In a 2003 interview David Blackwood recalls going mummering himself when he was only five and at that age the disguised faces of the people around him did seem eerie and mysterious, particularly in the moonlight.  He says that mummers sometimes apologized for wrongs they had done when they visited or they might even deliver a marriage proposal.

Pound Cove Mummers Crossing Coal Harbour Pond by David Blackwood 1985

Dr. Tye says you can feel the cold of the Newfoundland winter nights in Blackwood’s prints. In many the mummers are solitary figures and if they are with others there appears to be no communication between them. Blackwood’s mummers are dark and mysterious. 

Mummering has become synonymous with Newfoundland as a fun folksy custom that attracts tourists and sells related souvenirs. David Blackwood’s prints offer us a slightly different view.  Check his mummers out for yourself at the Winnipeg Art Gallery this holiday season. 

Other posts……….

Finding An Old Friend

Inuit Art Isn’t Just Soapstone Carvings

Home Grown in Newfoundland

 

 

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Creating Beauty

untitled marion tuuluq 1985

Untitled wall hanging by Marion Tuuluq 1985

Her mother passed away before Marion was a year old. Her father committed suicide when she was ten. Her first husband died mysteriously. Marion had sixteen children but only four survived.

Until Marion Tuu’luq was in her early 50s she lived a nomadic life in the harsh landscape of the Back River area of Nunavut. Food was often scarce, modern medical care was not available and the natural environment was filled with inherent dangers.  Hard to believe that a woman who survived all that would create something as joyful and lovely as the beautiful wall hanging above.

photograph of Marion and her husband Luke from the

Photograph of Marion centre, husband Luke left and unidentified youth from the Expanding Inuit website

Marion moved to Baker Lake in 1961 with her second husband Luke Anguhadluq to have access to schools and medical care for their family and it was there in 1967 that Marion began to develop her artistic talents using some of the sewing skills she had learned as a child. 

marion t

Marion Tuuluq in a jacket she designed

Marion began by creating traditional style clothing with embroidered designs and then with the encouragement of art advisors Jack and Sheila Butler began doing large-scale wall hangings.  Often she planned these rich, colorful  pieces ahead of time but according to an article by Marie Bouchard called American Woman Artists of the Twentieth Century at times she simply picked up her scissors and started cutting images developing a theme as she went along.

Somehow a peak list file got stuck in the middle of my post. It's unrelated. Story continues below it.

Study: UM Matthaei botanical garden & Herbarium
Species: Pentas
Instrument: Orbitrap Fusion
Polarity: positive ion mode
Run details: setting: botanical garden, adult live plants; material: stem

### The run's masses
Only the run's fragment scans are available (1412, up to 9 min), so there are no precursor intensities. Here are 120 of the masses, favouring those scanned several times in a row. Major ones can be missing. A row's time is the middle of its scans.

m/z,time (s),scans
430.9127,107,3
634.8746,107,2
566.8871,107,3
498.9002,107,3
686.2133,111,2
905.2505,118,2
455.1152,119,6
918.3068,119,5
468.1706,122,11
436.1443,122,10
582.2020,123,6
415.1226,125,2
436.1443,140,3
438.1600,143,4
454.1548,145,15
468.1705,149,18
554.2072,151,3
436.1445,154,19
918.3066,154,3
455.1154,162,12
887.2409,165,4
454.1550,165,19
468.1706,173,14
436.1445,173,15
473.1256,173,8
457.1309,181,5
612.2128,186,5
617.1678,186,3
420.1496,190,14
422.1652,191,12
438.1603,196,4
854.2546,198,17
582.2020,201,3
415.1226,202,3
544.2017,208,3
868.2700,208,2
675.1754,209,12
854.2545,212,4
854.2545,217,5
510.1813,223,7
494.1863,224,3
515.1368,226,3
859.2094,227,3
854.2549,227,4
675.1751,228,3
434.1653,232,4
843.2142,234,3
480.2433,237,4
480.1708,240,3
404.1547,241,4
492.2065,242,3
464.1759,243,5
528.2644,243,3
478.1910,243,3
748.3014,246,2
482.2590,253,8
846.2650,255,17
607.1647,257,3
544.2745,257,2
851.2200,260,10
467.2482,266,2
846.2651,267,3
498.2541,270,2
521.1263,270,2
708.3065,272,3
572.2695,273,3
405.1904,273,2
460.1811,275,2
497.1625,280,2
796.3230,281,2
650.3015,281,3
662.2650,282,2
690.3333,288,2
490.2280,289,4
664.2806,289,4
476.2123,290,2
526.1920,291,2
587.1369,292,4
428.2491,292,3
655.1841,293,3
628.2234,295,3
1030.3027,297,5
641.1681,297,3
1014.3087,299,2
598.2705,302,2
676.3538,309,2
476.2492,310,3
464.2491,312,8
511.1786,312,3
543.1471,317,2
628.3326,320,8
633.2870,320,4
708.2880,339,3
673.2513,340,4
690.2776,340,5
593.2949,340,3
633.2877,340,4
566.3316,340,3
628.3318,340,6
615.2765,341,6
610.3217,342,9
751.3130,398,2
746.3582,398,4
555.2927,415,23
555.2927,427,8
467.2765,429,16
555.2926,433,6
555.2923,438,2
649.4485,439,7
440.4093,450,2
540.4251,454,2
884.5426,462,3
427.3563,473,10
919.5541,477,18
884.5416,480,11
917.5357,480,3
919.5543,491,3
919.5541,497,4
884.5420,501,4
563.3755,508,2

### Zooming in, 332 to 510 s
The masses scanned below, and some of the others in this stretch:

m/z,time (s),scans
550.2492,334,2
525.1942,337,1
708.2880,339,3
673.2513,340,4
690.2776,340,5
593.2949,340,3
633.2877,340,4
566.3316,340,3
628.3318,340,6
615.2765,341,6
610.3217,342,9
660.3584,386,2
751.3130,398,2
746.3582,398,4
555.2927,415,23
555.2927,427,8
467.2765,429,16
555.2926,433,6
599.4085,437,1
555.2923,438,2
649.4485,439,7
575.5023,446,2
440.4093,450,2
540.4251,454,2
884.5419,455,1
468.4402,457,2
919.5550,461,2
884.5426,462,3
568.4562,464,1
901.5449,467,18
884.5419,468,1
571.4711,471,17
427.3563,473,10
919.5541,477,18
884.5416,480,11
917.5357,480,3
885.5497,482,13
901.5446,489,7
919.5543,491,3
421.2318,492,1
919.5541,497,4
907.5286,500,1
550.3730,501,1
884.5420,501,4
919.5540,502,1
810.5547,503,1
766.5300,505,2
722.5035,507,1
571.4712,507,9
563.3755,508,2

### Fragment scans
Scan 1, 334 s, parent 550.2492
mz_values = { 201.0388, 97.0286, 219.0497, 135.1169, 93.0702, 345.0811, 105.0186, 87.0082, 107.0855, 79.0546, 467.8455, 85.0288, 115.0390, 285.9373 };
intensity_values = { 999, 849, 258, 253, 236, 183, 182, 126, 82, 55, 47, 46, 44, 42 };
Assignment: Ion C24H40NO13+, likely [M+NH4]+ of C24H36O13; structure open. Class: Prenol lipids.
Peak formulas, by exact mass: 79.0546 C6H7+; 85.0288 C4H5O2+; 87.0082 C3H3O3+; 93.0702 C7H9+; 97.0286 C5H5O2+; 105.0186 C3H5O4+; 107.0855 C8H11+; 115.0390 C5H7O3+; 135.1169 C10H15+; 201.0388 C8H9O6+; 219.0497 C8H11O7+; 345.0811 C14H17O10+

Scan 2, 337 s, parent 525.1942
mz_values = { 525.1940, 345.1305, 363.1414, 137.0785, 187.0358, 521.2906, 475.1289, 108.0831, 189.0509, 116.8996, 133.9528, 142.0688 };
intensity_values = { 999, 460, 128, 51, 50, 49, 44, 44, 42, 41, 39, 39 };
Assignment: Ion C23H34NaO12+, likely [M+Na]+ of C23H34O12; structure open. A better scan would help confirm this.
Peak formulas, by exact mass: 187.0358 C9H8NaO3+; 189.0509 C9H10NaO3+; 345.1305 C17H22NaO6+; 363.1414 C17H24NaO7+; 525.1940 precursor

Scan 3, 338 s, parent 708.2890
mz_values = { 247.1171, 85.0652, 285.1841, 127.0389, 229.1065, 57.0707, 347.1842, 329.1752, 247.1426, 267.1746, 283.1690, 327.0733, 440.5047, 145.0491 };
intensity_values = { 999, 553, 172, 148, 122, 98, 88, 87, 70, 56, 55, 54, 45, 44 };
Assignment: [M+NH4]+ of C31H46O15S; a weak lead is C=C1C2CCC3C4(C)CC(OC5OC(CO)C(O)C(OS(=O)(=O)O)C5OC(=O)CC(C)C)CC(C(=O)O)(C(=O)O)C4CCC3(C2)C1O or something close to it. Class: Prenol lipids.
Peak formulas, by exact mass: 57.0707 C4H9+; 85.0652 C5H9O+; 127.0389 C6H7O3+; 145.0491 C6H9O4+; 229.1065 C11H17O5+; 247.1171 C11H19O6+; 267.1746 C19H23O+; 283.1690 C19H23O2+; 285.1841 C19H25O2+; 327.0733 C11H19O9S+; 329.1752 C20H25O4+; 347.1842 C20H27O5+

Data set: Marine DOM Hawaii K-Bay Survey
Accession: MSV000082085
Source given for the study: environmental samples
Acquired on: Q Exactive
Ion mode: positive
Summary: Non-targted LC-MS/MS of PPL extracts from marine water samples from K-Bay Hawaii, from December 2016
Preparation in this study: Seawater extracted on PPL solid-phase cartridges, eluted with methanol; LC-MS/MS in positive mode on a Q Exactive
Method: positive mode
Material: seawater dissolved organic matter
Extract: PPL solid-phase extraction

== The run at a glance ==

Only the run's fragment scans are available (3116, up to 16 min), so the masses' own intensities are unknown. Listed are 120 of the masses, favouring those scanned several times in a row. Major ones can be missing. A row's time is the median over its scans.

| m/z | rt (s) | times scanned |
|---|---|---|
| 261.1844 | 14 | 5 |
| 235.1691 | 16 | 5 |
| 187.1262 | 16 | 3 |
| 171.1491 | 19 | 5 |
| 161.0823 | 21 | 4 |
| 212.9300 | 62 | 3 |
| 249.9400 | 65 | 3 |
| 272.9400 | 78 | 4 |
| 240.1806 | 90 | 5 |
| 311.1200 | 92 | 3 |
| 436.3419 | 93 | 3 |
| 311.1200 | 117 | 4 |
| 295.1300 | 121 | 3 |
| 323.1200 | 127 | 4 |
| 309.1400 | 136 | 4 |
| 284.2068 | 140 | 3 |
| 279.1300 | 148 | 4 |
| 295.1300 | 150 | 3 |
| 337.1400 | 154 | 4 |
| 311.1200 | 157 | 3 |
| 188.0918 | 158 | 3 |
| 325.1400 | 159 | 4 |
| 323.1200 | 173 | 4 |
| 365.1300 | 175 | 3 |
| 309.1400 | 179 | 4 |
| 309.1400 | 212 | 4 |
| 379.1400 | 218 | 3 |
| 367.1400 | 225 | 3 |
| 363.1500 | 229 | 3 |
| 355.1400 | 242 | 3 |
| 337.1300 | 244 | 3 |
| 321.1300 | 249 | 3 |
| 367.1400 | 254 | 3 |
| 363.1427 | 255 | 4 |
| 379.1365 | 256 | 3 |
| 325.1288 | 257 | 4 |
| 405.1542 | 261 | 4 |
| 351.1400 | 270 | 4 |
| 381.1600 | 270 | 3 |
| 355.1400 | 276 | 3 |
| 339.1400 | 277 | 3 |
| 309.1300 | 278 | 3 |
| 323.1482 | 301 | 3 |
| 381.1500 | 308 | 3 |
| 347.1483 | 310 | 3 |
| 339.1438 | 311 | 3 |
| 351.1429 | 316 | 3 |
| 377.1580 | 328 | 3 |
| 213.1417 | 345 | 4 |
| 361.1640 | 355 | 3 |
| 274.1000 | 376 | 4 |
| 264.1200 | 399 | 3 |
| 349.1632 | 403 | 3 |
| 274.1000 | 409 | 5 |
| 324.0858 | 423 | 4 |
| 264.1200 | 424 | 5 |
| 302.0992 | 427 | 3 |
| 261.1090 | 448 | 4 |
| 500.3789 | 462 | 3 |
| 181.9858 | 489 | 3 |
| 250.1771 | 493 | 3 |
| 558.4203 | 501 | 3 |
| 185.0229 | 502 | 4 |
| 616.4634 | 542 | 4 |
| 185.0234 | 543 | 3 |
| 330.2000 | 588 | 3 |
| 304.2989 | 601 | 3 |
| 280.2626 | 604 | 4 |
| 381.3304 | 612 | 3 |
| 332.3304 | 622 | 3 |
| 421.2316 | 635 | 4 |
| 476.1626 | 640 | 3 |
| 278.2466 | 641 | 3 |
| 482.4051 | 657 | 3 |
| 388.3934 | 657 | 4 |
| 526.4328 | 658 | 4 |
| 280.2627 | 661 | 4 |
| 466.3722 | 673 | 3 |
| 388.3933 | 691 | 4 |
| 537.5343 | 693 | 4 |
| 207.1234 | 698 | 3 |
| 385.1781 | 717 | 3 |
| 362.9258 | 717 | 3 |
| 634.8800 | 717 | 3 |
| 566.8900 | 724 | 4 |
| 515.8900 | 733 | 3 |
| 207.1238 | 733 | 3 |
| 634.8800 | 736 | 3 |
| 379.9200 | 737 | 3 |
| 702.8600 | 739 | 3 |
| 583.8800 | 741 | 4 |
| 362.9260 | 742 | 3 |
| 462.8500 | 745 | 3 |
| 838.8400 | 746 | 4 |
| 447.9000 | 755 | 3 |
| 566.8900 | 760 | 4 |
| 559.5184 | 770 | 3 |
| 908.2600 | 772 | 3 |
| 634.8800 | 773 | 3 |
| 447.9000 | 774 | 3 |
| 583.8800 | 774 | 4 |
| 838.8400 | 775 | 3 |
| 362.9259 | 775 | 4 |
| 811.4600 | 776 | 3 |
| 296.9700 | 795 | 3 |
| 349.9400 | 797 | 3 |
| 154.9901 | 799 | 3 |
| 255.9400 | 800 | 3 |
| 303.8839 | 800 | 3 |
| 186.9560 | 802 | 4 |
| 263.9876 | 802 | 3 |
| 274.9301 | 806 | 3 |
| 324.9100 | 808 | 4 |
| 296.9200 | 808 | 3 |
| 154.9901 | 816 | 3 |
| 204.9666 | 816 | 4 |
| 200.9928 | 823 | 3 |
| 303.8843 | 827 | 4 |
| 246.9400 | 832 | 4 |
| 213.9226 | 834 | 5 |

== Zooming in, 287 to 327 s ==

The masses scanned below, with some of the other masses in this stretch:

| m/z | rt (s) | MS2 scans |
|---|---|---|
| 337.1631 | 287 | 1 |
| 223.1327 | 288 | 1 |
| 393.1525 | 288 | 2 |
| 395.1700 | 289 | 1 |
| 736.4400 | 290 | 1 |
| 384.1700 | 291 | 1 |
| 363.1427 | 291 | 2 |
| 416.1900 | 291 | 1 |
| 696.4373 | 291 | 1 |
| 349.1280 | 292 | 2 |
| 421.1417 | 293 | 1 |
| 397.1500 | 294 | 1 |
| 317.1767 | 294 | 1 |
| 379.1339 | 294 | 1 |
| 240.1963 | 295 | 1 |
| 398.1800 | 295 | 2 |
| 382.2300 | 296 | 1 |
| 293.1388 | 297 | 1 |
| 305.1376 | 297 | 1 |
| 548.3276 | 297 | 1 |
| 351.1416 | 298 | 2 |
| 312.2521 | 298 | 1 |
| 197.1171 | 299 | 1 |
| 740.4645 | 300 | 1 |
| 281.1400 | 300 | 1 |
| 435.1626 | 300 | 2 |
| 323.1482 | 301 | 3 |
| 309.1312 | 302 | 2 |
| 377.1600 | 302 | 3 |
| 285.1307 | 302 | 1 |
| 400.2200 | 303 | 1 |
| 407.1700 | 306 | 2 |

thirty faces marion tuuluq 1974

Thirty Faces by Marion Tuuluq 1974

In 1974 the same year she made the wall hanging Thirty Faces above Marion’s work was included in an exhibit called Crafts From Arctic Canada in Ottawa and Toronto. After this Marion’s work received a great deal of attention. She became a member of the Royal Canadian Academy of Arts in 1978, and subsequently earned an honorary degree from the University of Alberta. You will find her work in galleries across Canada as well as in the National Gallery in Ottawa. 

lake trout 1973 marion tuuluq

Lake Trout by Marion Tuuluq -1973

Sadly Marion developed an allergy to wool in 1989 and that ended her creation of richly textured and appealing wall hangings.  Marion died in 2002 at age 92. 

nivinngajuliaatThe three wall hangings included in this blog post are all currently on view at the Winnipeg Art Gallery as part of the exhibit called Nivinngajuliaat which means ‘wall hanging’ in Inuktitut.  So you have a chance to see Marion’s work first hand along with other talented artists who created wall hangings in the Baker Lake community. 

Marion was 57 years old when she started her artistic career and 64 when she really started to make a name for herself in the art world.  Inspiring stuff for those of us in that age range who are still trying to discover and hone our various artistic talents. 

Other posts………

Getting to Know Oviloo

You Will Fall In Love With Her

Another Shameful Chapter in Canadian History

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Merry Christmas From My Bitmoji

christmas bitmojiOne of the student teachers I visited as part of my job for the University of Winnipeg put together the most engaging power points to guide her grade five and six students through her lessons. She had created a bitmoji of herself and the character always showed up somewhere on the power point slide in a relevant way.  For example if the lesson was about solving a scientific mystery the bitmoji of my student teacher might be carrying a magnifying glass. The grade five and six students absolutely LOVED this!  They were always so excited to see a new bitmoji of their teacher.

bitmoji christmasI had seen bitmoji’s before but had no idea how to make one.  I decided to teach myself.  I downloaded the app to create one on my I- phone, took my photo and then made a few changes to the bitmoji my photo created. marylou bitmoji christmasI am not really sure my bitmoji looks like me but here I am bitmoji style wishing you a Merry Christmas.

Other posts…….

Christmas in Different Places

My First Christmas Without My Mom

I’m Trying to Draw Cartoons